Weeks of no electricity for Buffalo City town

Municipality blames illegal connections for blowing transformer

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Photo of a street
A street in Mzamomhle, Gonubie, near East London, where residents have been without electricity for weeks. Photo: Buziwe Nocuze

Residents of Mzamomhle, Gonubie, about 20km from East London, have been without electricity for two weeks and may have to wait another two months before being reconnected.

This is after a transformer exploded. Residents say they lost televisions, fridges and other appliances at the time of the explosion. Mandisa Gobongo , a resident, said the community had reported the problem to the Buffalo City Municipality. “When there is no electricity, everything stands still, because some of us do not even have money to buy gas or paraffin,” said Mandisa. “Our municipality is quiet; we don’t know how long it will take for us to have electricity again,” she said.

A shop owner said business had slowed. “People want cold drinks and fresh meat and unfortunately I cannot provide them with that since there is no electricity and that is destroying my business,” he said.

Nolizo Ziqubu, a single mother of three children, said, “I am not working and I don’t have money to buy paraffin and I don’t even have a primus stove – so it’s really bad.”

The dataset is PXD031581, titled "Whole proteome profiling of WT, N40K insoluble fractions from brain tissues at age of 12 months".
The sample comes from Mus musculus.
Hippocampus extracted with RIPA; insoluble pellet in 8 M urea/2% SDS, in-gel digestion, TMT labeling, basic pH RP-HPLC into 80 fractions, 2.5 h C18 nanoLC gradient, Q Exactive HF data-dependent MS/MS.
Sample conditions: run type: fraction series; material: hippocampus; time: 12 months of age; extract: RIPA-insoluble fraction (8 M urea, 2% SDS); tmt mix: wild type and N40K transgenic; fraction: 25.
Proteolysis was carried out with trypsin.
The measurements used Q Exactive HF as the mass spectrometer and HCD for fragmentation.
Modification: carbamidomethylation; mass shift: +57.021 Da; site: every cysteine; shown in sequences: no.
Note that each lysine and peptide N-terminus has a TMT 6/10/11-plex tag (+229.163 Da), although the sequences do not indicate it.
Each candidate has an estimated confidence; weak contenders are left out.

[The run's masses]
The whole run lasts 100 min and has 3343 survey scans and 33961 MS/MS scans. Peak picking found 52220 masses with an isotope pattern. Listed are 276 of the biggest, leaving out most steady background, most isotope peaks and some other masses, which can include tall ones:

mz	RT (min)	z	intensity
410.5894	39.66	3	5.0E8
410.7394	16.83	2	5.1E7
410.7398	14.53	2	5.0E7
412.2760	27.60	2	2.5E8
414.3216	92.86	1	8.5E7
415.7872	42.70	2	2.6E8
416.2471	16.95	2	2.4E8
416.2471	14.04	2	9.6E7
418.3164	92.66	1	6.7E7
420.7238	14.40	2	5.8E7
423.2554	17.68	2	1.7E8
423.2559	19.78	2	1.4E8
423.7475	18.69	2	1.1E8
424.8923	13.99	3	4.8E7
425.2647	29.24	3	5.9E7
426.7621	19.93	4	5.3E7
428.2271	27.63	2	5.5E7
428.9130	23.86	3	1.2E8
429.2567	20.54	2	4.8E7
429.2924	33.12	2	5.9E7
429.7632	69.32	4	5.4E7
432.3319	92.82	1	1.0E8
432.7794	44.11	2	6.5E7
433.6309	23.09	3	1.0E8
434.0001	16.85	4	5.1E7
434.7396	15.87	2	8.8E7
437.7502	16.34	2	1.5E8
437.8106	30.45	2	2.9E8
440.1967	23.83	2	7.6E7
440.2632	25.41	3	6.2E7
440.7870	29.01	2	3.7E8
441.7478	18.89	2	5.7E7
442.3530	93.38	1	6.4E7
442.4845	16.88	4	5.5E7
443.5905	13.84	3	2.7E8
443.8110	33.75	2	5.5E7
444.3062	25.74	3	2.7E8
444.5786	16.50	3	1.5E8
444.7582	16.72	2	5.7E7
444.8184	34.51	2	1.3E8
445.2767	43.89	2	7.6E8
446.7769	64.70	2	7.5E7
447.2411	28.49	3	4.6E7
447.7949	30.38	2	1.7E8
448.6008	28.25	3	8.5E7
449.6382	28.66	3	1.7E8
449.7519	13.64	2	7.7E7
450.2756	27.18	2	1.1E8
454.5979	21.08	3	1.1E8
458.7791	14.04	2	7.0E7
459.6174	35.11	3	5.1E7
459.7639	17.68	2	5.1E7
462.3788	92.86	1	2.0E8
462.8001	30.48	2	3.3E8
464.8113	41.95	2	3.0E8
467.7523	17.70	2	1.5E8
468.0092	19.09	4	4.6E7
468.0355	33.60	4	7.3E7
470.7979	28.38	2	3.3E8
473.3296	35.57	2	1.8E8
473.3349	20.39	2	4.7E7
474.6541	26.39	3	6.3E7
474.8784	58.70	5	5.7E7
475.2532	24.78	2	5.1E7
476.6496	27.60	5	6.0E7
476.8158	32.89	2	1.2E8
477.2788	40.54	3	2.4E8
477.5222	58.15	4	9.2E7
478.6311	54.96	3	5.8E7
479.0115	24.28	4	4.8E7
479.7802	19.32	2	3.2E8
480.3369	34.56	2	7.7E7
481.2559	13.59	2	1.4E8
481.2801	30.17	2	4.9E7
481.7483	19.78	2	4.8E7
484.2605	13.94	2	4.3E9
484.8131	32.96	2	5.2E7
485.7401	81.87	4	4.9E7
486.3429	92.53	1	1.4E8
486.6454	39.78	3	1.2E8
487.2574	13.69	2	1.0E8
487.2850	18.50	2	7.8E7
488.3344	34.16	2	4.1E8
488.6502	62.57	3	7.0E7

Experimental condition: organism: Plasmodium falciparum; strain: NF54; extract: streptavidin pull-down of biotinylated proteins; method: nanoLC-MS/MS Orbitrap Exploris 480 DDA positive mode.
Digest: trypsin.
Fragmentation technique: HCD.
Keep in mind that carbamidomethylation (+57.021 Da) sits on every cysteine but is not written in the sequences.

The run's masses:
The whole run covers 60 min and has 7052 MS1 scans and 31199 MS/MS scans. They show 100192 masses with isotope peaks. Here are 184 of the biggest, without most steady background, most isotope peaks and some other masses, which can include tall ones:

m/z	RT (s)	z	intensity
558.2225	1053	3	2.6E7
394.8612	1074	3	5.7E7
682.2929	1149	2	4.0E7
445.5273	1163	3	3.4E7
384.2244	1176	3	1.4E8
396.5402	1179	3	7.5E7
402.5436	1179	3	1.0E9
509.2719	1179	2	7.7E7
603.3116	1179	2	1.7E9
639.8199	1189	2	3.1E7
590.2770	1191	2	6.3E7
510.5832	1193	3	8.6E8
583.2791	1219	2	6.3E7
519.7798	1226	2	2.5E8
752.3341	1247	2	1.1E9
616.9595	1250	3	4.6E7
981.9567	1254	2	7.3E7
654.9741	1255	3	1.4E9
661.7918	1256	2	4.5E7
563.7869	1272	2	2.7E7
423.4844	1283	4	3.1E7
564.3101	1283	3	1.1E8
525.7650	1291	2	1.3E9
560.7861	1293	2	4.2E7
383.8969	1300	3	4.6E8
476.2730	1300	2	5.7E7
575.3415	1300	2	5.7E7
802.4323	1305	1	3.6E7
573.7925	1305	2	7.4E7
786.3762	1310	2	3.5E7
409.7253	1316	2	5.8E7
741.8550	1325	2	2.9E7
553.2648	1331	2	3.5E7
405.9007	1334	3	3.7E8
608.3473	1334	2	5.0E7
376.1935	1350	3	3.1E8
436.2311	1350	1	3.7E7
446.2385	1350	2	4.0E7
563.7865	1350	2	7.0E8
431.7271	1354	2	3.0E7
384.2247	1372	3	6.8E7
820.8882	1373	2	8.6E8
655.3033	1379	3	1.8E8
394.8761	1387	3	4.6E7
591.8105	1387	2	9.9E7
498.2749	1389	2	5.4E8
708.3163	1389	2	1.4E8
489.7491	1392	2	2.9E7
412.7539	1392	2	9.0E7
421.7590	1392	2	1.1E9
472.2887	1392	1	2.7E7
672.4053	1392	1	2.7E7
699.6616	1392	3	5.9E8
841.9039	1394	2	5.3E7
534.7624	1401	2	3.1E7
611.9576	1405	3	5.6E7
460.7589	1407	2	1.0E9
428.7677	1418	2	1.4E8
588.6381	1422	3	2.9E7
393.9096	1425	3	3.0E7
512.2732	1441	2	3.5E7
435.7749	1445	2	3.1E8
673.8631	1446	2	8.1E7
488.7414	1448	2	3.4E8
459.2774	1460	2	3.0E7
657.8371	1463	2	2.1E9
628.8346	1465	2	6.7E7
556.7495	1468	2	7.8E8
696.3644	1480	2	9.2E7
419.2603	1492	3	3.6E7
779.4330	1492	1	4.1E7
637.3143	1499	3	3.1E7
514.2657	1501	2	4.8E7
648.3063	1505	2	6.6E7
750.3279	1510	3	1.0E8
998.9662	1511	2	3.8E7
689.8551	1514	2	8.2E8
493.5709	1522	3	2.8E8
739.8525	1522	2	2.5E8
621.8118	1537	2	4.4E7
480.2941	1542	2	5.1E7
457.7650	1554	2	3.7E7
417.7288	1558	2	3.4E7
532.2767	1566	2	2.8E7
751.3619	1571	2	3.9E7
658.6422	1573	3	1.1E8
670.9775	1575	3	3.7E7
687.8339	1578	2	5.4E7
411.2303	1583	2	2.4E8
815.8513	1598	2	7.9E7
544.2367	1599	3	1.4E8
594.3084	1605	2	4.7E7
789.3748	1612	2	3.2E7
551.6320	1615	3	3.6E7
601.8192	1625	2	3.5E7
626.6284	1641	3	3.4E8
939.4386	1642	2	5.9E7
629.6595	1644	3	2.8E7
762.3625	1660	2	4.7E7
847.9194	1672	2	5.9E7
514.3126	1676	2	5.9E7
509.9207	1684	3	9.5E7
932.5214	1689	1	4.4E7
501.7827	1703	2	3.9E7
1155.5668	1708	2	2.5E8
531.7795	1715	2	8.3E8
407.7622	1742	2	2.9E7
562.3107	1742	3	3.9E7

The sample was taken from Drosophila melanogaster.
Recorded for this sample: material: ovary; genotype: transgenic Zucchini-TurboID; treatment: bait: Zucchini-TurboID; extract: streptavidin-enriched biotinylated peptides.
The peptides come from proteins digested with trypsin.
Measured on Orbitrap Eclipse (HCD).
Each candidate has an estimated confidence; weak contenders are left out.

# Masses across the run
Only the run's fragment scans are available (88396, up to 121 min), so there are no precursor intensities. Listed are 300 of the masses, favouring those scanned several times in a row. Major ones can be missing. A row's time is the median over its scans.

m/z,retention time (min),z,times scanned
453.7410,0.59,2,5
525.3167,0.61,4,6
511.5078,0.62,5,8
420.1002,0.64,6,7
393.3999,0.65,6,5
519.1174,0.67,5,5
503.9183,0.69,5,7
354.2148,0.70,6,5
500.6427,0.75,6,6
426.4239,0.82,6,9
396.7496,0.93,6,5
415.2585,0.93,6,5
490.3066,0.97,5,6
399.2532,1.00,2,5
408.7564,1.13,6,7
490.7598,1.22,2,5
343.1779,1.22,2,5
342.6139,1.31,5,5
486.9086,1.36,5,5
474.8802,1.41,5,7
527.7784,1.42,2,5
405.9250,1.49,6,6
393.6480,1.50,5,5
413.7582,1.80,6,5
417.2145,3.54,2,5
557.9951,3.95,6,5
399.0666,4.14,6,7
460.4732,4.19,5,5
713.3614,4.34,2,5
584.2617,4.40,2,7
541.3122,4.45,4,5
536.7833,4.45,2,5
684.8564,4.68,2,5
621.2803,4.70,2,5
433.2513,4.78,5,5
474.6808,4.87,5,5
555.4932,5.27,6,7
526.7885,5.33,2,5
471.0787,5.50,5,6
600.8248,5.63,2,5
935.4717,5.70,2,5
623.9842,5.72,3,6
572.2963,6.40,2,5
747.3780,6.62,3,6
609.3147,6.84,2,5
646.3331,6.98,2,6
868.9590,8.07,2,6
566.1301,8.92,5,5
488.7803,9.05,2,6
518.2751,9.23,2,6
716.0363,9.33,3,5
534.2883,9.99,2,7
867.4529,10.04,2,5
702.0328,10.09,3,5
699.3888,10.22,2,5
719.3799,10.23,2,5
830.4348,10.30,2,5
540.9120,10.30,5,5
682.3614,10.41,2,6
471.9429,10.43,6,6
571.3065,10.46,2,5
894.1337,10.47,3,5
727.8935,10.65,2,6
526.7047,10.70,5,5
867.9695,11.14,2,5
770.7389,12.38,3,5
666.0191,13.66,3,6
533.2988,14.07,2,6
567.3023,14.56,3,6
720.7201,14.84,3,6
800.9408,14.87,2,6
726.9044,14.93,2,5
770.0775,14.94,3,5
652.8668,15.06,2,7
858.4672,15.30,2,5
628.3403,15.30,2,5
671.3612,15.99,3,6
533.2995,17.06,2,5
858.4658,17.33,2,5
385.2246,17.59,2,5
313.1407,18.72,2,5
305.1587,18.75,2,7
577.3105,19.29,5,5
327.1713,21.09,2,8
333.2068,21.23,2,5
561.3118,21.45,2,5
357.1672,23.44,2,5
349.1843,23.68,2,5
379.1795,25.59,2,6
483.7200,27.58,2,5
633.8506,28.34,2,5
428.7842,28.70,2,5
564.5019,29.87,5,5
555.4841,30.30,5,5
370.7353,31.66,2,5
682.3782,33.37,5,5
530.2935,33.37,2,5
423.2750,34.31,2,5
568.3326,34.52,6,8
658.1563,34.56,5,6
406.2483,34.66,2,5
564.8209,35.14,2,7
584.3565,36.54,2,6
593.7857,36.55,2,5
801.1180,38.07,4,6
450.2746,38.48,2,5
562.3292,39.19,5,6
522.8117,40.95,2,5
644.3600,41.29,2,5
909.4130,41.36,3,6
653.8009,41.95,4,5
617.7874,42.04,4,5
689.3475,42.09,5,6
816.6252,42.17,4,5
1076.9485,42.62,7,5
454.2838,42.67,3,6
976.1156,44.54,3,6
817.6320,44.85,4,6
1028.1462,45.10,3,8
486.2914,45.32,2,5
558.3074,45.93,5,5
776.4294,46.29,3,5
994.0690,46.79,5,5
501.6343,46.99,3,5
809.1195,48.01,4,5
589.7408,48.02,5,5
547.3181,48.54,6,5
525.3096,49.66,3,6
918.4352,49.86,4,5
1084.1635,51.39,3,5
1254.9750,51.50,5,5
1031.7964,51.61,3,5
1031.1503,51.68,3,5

Another resident, who owns a fish and chip shop, said, “We don’t just sell for the sake of selling. We are doing it so that we can feed our families, but without electricity, we cannot put anything on the table for our families. We are suffering.”

Sibusiso Cindi, spokesperson for the Buffalo City Municipality said that that on 22 January a transformer blew due to illegal connections. “This transformer has not been replaced as the distribution [department] is waiting for new transformers,” said Cindi.

Cindi said extensive illegal connections throughout the municipality meant a large number of transformers were needed, and it takes six to 12 weeks to deliver the transformers, even though the municipality ordered on a regular basis. The delays were due to the high turnover caused by illegal connections, he said.

“We are pleading with the community, if they could assist us by reporting people conducting illegal connections as this ultimately causes the disruptions,” said Cindi.

TOPICS:  Electricity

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